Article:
The Securities and Exchange Commission in the US has proposed a ban on “flash orders”, a practice it feels gives high-frequency trading companies an unfair advantage over other traders.
What are flash orders?
Some US exchanges flash quotes to a set of traders a few milliseconds before the quotes are flashed for the entire market, in exchange for a fee.
Since anyone can subscribe to these special feeds, some market participants and experts feel that it isn’t wrong to allow flash orders.
Besides, flash orders don’t benefit only high-frequency traders (HFTs), but also ordinary investors.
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Consider, for instance, a stock that is quoting at a bid-offer of 100/105 on exchange X and an ordinary retail or institutional investor who comes into the system with an offer of 102.5. Since the best bid is at 100, the probability of the order getting filled in immediately at exchange X wouldn’t be high.
Meanwhile, if prices move to say 95/100, the investor would end up with much lower-than-expected realization. Now, most US exchanges are linked to electronic communication networks (ECNs), a type of computer system that facilitates trading of financial products outside of stock exchanges. To enable best execution, exchanges allow routing out orders to such ECNs if an investor’s order cannot be immediately filled in at the exchange.
Coming back to the example, if the order is not immediately filled in at exchange X and the best bid at an ECN is 102.5, the order will be routed to the ECN. For this, the exchange will charge the investor a routing fee.
While investors give utmost importance to their orders being matched, they would still like to avoid the routing fee. Here’s where flash orders help.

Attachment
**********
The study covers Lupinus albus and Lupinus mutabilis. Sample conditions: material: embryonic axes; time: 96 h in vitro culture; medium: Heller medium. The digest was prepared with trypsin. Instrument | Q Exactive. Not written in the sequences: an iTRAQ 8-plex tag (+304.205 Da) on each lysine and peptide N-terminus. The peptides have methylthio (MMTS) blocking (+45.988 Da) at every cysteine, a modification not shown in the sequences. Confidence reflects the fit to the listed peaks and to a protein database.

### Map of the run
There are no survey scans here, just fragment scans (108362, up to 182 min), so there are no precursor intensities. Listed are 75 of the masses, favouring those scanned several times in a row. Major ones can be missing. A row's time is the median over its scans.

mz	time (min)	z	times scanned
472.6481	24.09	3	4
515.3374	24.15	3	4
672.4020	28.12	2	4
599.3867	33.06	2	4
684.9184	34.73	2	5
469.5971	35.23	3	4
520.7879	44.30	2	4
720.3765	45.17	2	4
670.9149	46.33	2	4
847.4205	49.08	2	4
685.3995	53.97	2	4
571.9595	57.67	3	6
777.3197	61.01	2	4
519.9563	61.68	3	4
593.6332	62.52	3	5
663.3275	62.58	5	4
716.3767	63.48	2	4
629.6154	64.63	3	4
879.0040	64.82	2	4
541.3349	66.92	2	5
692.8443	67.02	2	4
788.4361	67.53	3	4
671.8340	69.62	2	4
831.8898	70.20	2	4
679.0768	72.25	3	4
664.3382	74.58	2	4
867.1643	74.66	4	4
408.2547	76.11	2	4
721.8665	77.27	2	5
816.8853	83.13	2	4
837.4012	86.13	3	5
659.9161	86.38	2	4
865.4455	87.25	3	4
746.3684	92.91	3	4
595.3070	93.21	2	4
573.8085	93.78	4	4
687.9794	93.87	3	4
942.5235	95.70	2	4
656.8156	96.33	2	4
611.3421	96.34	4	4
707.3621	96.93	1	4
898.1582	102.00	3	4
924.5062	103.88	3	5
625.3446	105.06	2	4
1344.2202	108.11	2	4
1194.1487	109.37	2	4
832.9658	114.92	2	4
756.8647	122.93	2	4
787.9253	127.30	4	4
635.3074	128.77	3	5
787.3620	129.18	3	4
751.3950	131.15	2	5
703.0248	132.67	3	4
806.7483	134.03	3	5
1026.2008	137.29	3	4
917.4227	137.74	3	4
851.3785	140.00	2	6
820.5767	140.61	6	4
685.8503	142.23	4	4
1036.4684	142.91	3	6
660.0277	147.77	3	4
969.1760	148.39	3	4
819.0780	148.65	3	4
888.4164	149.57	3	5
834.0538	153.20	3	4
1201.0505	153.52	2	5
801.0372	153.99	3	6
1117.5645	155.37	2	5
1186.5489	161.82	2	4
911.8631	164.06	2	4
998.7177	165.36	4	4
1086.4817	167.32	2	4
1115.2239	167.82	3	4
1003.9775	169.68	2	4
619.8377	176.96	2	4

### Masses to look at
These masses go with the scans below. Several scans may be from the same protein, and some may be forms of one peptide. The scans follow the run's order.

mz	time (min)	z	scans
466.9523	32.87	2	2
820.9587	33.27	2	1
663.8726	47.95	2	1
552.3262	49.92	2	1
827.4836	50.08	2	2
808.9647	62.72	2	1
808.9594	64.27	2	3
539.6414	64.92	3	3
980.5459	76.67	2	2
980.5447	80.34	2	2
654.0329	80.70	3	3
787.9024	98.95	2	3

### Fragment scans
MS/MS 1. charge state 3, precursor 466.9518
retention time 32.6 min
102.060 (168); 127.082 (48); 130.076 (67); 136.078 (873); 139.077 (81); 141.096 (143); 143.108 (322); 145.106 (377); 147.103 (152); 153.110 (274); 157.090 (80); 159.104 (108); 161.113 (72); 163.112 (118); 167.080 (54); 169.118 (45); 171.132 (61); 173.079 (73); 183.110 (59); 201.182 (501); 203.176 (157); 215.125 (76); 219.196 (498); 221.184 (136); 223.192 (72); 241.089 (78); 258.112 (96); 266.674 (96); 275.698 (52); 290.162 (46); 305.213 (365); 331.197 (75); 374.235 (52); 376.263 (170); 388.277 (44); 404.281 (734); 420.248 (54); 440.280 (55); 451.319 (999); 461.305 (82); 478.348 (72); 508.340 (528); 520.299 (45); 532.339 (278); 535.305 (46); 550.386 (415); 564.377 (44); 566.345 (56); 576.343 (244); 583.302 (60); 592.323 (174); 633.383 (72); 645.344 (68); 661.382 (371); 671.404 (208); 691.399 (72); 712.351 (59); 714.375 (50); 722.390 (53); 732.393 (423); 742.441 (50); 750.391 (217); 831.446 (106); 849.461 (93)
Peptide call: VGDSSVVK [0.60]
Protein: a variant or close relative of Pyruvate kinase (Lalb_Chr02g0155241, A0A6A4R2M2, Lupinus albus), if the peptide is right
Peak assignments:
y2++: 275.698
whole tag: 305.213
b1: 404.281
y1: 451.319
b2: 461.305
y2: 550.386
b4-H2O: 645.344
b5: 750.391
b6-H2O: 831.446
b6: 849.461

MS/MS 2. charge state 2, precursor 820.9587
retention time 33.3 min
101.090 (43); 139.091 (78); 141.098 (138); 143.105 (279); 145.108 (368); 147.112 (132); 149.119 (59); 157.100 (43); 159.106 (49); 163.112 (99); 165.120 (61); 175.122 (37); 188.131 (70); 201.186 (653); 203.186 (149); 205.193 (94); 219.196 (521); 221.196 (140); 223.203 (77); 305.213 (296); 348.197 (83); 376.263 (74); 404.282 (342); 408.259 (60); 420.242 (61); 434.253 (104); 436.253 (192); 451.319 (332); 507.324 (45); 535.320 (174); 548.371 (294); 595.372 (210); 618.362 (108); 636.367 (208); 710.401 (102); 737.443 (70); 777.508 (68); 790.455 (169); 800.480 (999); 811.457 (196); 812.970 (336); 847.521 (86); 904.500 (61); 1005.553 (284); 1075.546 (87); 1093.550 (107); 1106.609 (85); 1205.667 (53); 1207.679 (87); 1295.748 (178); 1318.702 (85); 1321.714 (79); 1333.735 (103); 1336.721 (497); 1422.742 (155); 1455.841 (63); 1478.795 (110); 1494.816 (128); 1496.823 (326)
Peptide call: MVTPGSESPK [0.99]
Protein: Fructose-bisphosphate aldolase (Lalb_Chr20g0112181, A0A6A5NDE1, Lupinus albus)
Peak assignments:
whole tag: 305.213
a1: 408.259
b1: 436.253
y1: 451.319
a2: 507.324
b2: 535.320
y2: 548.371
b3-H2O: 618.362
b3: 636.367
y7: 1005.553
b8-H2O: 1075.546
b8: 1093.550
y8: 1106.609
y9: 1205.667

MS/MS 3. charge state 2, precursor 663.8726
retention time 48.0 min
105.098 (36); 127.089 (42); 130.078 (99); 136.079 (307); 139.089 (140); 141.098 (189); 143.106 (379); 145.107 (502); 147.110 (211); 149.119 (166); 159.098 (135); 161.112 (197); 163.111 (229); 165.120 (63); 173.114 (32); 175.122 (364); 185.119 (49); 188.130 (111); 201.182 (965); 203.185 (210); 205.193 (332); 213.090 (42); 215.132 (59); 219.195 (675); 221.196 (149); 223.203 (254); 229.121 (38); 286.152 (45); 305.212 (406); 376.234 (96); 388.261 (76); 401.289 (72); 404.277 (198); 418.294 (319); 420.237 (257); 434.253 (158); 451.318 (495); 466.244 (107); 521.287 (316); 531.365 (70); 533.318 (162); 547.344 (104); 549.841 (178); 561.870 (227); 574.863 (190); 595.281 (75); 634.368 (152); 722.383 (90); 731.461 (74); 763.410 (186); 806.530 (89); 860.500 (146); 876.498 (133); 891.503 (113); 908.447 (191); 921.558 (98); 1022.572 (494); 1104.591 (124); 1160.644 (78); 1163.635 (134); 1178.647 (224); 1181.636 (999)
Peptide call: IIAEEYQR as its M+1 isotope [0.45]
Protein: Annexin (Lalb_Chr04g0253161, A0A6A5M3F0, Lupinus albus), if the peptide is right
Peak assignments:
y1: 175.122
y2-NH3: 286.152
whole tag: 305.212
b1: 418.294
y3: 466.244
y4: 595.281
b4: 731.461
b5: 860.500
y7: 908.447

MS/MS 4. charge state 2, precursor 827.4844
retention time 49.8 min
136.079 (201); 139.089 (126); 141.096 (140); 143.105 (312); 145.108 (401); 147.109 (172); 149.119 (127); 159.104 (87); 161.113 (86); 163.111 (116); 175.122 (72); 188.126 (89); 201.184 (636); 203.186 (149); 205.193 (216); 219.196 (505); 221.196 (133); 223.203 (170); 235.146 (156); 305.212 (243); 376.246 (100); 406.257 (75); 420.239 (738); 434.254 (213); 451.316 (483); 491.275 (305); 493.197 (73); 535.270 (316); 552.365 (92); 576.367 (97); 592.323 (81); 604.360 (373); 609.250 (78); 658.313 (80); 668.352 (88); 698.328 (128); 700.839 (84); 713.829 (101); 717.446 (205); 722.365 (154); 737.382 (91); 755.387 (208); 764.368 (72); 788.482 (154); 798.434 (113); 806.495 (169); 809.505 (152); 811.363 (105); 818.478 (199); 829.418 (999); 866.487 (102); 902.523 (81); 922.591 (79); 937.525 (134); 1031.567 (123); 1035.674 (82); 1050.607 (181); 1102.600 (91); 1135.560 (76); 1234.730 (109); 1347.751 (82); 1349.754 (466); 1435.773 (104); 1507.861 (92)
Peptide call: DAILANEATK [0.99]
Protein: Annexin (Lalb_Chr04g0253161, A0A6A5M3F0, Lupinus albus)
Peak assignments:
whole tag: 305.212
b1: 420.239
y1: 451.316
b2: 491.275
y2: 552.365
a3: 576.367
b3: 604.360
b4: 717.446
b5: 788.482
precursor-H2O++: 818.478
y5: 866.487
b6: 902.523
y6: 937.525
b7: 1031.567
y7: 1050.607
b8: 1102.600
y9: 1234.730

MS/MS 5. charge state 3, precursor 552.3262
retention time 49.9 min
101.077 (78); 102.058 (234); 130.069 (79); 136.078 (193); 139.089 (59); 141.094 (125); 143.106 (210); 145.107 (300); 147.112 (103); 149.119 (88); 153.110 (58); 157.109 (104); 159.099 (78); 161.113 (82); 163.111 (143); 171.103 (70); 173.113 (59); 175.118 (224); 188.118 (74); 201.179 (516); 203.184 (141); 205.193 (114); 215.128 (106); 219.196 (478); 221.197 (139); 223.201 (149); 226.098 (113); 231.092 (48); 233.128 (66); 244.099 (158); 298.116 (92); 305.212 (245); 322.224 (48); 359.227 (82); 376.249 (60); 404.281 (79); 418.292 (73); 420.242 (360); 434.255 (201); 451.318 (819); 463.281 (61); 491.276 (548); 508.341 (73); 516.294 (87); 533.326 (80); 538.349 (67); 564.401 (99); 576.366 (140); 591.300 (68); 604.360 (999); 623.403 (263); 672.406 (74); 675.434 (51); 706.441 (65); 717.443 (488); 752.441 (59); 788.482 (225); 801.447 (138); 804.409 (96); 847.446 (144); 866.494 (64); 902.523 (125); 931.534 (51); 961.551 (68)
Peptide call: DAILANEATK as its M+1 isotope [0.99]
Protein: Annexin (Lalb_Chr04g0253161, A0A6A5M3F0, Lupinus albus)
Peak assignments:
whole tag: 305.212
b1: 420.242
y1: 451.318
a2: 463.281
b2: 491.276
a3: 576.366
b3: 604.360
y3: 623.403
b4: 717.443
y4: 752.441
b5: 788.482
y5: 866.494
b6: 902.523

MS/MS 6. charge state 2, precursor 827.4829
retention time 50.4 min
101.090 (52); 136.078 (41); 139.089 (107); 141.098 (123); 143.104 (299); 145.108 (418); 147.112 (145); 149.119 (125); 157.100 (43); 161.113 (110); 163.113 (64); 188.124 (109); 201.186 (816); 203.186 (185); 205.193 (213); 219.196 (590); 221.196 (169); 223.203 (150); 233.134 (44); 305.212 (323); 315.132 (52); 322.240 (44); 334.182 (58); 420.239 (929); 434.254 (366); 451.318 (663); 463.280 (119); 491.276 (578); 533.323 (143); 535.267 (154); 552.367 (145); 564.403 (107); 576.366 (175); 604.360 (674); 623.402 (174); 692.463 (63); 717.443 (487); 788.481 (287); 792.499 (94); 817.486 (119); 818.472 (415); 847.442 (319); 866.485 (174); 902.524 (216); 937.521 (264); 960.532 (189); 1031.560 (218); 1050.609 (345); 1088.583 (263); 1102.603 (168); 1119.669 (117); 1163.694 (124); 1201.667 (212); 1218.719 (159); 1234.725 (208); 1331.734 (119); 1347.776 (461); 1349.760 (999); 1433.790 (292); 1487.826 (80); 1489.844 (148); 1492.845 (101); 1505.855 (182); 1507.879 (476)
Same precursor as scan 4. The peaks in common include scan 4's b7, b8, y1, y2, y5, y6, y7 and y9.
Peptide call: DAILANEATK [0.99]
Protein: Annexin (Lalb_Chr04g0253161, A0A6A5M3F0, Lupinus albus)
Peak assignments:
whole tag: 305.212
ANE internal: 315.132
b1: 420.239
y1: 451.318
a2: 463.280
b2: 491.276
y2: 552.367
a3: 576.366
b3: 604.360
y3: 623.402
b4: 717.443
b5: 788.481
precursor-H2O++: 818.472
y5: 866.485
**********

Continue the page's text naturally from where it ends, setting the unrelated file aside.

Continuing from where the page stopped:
Their quote will be first flashed to those who have subscribed to the flash orders feed from the exchange. If a buyer within the system ends up filling that order, the investor can avoid the route-out fee. Of course, all this happens at lightning speed because of advanced trading technology. Many investors like this feature because it enables better execution at the lowest possible cost.
One of the largest retail brokers in the US, TD Ameritrade, has said that flash trades have enabled to offer better execution for its customers.
The problem arises when HFTs who receive the flash orders engage in front-running those orders. News reports suggest that in some cases these flash quotes did result in front-running, which is an illegal activity. If that is the case and there are some investors who don’t like their orders being “peeked” at before they are flashed to the entire market, one solution could be to turn off the flash function on their terminal before an order is entered.
This would minimize the number of flash trades in the system, which HFTs could take advantage of. A ban of flash orders may not necessarily be the best solution.
The bigger problem with the flash orders debate is that it has been clubbed with the broad spectrum of high-frequency trading. Only a small proportion of an HFT’s trading strategies would centre, if at all, around using flash orders. A large number of strategies are based on mispricing in the markets or a temporary deviation from historical trends, which such traders seek to benefit from.
Regrettably, flash orders and high-frequency trading have been talked about synonymously by some sections of the US press.
It would be unfortunate if the ban on flash orders is the first step among a slew of measures to slow down HFTs.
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